Politicians in Germany have called for greater control of Documenta, the famed recurring art exhibition, after organizers removed an artwork that many said contained anti-Semitic imagery.

Last week, Documenta concealed and then dismantled a monumental banner by the Indonesian collective Taring Padi that contained pictures of a Mossad agent and a caricature of a Jew. The work faced a swift outcry on social media and from politicians such as Claudia Roth, Germany’s culture minister.

Roth was among those who demanded what she called “structural reforms” at Documenta last week. She outlined a five-point plan for the exhibition, which takes place once every five years in Kassel, that included a demand for greater clarity from the show’s curator, the Indonesian collective ruangrupa, and said that changes at Documenta were a “prerequisite for future federal funding.” She also called for federal organizations, including the Central Council of Jews in Germany, to play an expanded role in future editions.

Related Articles

Ade Darmawan holding a microphone and

Documenta's Anti-Semitism Controversies Come Under the Microscope During Heated, Awkward Panel

Documenta Leader Speaks Out on Controversial Banner: 'Anti-Semitic Depictions Must Have No Place in Germany'

“The goal,” Roth said, “must be that the next documenta can once again be an inspiring and avant-garde place for contemporary art in all its dimensions and facets.”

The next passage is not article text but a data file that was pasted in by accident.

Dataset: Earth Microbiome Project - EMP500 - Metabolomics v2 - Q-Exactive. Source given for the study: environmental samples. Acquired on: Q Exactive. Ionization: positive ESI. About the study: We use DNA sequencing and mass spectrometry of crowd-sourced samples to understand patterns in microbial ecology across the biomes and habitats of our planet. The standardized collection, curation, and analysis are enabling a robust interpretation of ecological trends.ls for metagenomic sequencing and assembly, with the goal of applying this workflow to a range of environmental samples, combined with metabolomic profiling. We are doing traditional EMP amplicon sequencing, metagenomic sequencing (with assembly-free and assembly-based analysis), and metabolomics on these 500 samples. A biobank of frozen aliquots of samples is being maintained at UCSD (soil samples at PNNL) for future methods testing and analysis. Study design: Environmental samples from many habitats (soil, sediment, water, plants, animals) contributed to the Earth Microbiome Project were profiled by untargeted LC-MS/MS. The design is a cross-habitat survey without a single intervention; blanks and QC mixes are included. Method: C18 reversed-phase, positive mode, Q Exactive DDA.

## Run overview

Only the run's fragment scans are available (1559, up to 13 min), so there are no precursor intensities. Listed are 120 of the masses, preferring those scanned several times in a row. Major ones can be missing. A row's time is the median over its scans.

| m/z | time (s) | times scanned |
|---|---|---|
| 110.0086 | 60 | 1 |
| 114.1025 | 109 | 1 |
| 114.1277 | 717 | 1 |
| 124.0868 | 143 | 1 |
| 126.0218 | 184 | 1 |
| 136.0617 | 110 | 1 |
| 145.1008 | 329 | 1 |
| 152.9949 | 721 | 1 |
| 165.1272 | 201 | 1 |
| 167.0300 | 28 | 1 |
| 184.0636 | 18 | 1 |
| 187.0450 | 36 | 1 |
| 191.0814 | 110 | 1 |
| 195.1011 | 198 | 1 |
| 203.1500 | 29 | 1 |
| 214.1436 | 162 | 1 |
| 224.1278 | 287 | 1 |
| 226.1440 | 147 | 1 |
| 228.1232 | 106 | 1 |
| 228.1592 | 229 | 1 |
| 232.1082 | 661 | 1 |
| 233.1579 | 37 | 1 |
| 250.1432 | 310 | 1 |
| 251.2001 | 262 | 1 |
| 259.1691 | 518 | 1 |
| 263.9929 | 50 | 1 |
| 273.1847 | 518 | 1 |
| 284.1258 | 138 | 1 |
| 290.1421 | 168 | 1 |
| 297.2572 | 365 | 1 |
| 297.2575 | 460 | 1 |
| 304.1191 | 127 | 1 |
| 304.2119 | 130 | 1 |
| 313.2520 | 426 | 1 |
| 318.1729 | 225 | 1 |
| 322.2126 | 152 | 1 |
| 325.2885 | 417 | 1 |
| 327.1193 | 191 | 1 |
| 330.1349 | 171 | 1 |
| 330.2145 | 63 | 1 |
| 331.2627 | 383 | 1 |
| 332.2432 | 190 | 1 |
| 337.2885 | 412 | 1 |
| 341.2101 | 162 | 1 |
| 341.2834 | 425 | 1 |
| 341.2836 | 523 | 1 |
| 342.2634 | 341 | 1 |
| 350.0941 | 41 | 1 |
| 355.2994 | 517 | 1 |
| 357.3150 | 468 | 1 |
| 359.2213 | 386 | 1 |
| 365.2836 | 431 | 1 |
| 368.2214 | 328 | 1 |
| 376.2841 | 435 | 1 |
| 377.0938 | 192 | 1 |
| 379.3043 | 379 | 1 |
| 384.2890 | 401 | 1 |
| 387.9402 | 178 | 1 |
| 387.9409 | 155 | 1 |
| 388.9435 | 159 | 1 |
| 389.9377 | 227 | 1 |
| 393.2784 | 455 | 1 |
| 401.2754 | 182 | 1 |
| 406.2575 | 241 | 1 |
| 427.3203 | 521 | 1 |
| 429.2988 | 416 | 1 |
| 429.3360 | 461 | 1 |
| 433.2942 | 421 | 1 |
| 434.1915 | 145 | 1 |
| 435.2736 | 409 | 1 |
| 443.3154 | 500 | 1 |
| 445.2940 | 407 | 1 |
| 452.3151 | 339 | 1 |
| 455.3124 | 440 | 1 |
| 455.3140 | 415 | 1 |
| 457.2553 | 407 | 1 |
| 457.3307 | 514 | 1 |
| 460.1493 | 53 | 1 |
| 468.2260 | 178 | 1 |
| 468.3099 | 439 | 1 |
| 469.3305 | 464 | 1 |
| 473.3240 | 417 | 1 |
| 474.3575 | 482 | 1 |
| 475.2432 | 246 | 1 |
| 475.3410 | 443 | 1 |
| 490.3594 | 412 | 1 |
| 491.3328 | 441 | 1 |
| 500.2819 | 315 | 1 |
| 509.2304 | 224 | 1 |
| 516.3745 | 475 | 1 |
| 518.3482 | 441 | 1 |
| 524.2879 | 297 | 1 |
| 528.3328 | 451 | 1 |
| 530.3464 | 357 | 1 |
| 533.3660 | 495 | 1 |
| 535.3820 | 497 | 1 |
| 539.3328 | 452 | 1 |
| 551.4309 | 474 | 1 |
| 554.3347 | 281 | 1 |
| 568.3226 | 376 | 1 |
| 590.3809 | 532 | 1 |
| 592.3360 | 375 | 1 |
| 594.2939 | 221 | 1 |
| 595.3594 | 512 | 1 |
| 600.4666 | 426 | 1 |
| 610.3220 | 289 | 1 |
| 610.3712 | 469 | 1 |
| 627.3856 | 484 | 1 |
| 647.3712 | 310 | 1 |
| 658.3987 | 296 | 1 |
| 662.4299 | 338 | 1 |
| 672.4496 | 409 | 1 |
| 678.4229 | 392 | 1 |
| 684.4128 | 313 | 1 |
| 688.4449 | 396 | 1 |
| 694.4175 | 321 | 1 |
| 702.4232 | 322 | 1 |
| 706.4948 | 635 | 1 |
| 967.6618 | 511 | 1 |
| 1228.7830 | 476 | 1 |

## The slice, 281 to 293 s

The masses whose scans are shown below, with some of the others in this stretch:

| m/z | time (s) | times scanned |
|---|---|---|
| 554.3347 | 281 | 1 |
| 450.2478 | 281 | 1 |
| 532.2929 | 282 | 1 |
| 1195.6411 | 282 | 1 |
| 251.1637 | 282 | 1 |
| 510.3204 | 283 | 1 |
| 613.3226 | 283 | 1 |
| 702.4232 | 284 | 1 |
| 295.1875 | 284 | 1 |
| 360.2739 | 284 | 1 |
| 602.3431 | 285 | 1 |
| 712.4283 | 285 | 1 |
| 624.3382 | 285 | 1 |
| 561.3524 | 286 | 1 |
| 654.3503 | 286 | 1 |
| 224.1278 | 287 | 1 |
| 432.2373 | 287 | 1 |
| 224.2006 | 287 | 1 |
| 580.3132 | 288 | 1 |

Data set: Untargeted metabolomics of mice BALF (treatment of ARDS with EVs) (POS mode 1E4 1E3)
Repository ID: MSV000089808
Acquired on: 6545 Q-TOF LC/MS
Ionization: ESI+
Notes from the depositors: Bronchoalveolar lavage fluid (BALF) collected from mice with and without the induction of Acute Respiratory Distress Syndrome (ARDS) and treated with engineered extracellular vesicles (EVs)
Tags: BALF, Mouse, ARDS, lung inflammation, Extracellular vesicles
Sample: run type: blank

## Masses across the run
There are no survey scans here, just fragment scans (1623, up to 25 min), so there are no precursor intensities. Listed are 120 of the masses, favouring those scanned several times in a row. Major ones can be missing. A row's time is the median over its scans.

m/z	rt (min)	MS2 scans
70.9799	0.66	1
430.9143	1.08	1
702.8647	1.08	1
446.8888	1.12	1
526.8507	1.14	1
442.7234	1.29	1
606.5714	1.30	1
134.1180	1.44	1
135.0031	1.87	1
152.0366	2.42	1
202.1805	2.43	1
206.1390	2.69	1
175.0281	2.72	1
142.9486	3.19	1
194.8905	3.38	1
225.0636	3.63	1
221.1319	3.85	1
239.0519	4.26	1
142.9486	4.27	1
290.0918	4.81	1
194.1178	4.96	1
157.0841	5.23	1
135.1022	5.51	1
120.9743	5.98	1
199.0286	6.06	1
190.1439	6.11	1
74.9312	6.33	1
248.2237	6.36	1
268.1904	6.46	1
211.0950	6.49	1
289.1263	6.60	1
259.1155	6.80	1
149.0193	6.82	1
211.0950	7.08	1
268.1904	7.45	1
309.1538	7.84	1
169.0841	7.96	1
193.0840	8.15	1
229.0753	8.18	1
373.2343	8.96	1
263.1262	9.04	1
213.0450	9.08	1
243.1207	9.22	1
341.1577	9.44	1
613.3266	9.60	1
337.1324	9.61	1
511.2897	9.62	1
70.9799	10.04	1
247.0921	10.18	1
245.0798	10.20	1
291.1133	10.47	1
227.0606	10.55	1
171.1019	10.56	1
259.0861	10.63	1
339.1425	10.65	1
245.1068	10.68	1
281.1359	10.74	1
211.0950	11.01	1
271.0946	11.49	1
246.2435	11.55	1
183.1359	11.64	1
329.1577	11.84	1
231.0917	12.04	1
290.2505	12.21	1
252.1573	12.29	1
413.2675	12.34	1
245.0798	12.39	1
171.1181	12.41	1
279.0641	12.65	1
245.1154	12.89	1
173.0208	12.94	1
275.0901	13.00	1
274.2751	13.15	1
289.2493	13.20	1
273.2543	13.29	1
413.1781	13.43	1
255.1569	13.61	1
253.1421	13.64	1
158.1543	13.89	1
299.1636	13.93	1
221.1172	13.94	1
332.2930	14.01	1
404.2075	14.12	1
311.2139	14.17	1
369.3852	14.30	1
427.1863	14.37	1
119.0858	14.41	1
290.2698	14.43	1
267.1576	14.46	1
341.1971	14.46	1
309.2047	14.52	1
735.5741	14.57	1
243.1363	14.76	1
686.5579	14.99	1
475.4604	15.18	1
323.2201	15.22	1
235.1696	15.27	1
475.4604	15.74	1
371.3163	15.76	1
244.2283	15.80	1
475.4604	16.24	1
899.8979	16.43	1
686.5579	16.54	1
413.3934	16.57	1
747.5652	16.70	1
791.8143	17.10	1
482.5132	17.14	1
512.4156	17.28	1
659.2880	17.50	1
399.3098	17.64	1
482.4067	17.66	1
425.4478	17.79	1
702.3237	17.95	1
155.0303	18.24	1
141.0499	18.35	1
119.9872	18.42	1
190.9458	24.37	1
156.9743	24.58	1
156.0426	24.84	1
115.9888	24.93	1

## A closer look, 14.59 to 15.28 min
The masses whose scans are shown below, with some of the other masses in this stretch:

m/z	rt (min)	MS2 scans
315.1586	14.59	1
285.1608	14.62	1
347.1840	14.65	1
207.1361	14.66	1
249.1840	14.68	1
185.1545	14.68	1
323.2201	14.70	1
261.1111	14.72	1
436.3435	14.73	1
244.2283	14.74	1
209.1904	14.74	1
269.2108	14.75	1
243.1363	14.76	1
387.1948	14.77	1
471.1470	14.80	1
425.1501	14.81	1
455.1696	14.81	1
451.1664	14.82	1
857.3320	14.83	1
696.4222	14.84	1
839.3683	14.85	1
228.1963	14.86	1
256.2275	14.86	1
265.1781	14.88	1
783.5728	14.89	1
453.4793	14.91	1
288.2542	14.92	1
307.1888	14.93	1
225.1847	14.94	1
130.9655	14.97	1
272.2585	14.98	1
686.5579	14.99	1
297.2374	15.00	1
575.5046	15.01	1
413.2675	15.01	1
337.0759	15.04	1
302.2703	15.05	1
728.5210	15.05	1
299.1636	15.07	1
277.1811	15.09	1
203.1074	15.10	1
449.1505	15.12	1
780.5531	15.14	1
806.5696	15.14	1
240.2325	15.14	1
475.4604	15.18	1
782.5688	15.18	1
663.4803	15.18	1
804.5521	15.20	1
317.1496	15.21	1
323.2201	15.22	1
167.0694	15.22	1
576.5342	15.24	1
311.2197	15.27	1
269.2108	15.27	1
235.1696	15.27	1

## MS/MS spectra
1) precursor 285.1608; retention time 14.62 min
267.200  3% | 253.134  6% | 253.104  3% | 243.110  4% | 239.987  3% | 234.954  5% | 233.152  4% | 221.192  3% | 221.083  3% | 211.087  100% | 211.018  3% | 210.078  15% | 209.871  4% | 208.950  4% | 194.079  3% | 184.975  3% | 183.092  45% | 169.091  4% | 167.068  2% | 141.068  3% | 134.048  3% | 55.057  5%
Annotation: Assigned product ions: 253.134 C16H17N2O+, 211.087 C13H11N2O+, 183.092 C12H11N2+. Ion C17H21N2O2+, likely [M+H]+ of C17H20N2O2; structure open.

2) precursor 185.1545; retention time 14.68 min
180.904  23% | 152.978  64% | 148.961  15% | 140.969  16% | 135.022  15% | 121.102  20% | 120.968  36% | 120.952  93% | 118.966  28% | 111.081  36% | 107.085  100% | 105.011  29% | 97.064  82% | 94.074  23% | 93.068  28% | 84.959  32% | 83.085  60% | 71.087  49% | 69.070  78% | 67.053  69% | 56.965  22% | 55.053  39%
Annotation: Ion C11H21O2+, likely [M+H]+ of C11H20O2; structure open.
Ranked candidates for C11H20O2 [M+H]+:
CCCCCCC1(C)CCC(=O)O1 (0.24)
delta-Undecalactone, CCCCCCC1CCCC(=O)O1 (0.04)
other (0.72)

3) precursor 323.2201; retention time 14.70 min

At least one of Roth’s points has already been fulfilled: ruangrupa and various other leaders at Documenta, as well as Taring Padi itself, issued extensive statements about the removed work last week.

“We apologize for the disappointment, shame, frustration, betrayal, and shock this stereotype has caused the viewers and the whole team who has worked hard alongside us to make documenta fifteen a reality,” ruangrupa and the artistic team said in a statement on Friday.

Ruangrupa’s apology was not enough to ameliorate the concerns of some German politicians who wanted to see more concrete evidence of change.

On Tuesday, Felix Klein, the anti-Semitism commissioner of Germany, echoed some of Roth’s points when he said that Kassel had too much power over Documenta. He told Die Zeit that it cannot be “that the federal government withdraws, that a city like Kassel does it alone and also simply ignores warnings that are issued in public and also by the federal government.”

Meanwhile, Boris Rhein, the Prime Minister of Germany’s Hesse state, where Kassel is sited, called for a more comprehensive investigation of what’s on view at Documenta.

“It was wrong not to have more talks in advance,” Rhein told the Frankfurter Rundschau, demanding more federal leverage over the show.

The Taring Padi controversy is separate from a different anti-Semitism one revolving around the participation of the Palestinian collective the Question of Funding in the current edition. Some Jewish groups alleged that it was anti-Semitic to include the collective because its members supported the pro-Palestine Boycott, Divestment, Sanctions movement. Documenta’s management and ruangrupa have denied that it was anti-Semitic to include the Question of Funding this year.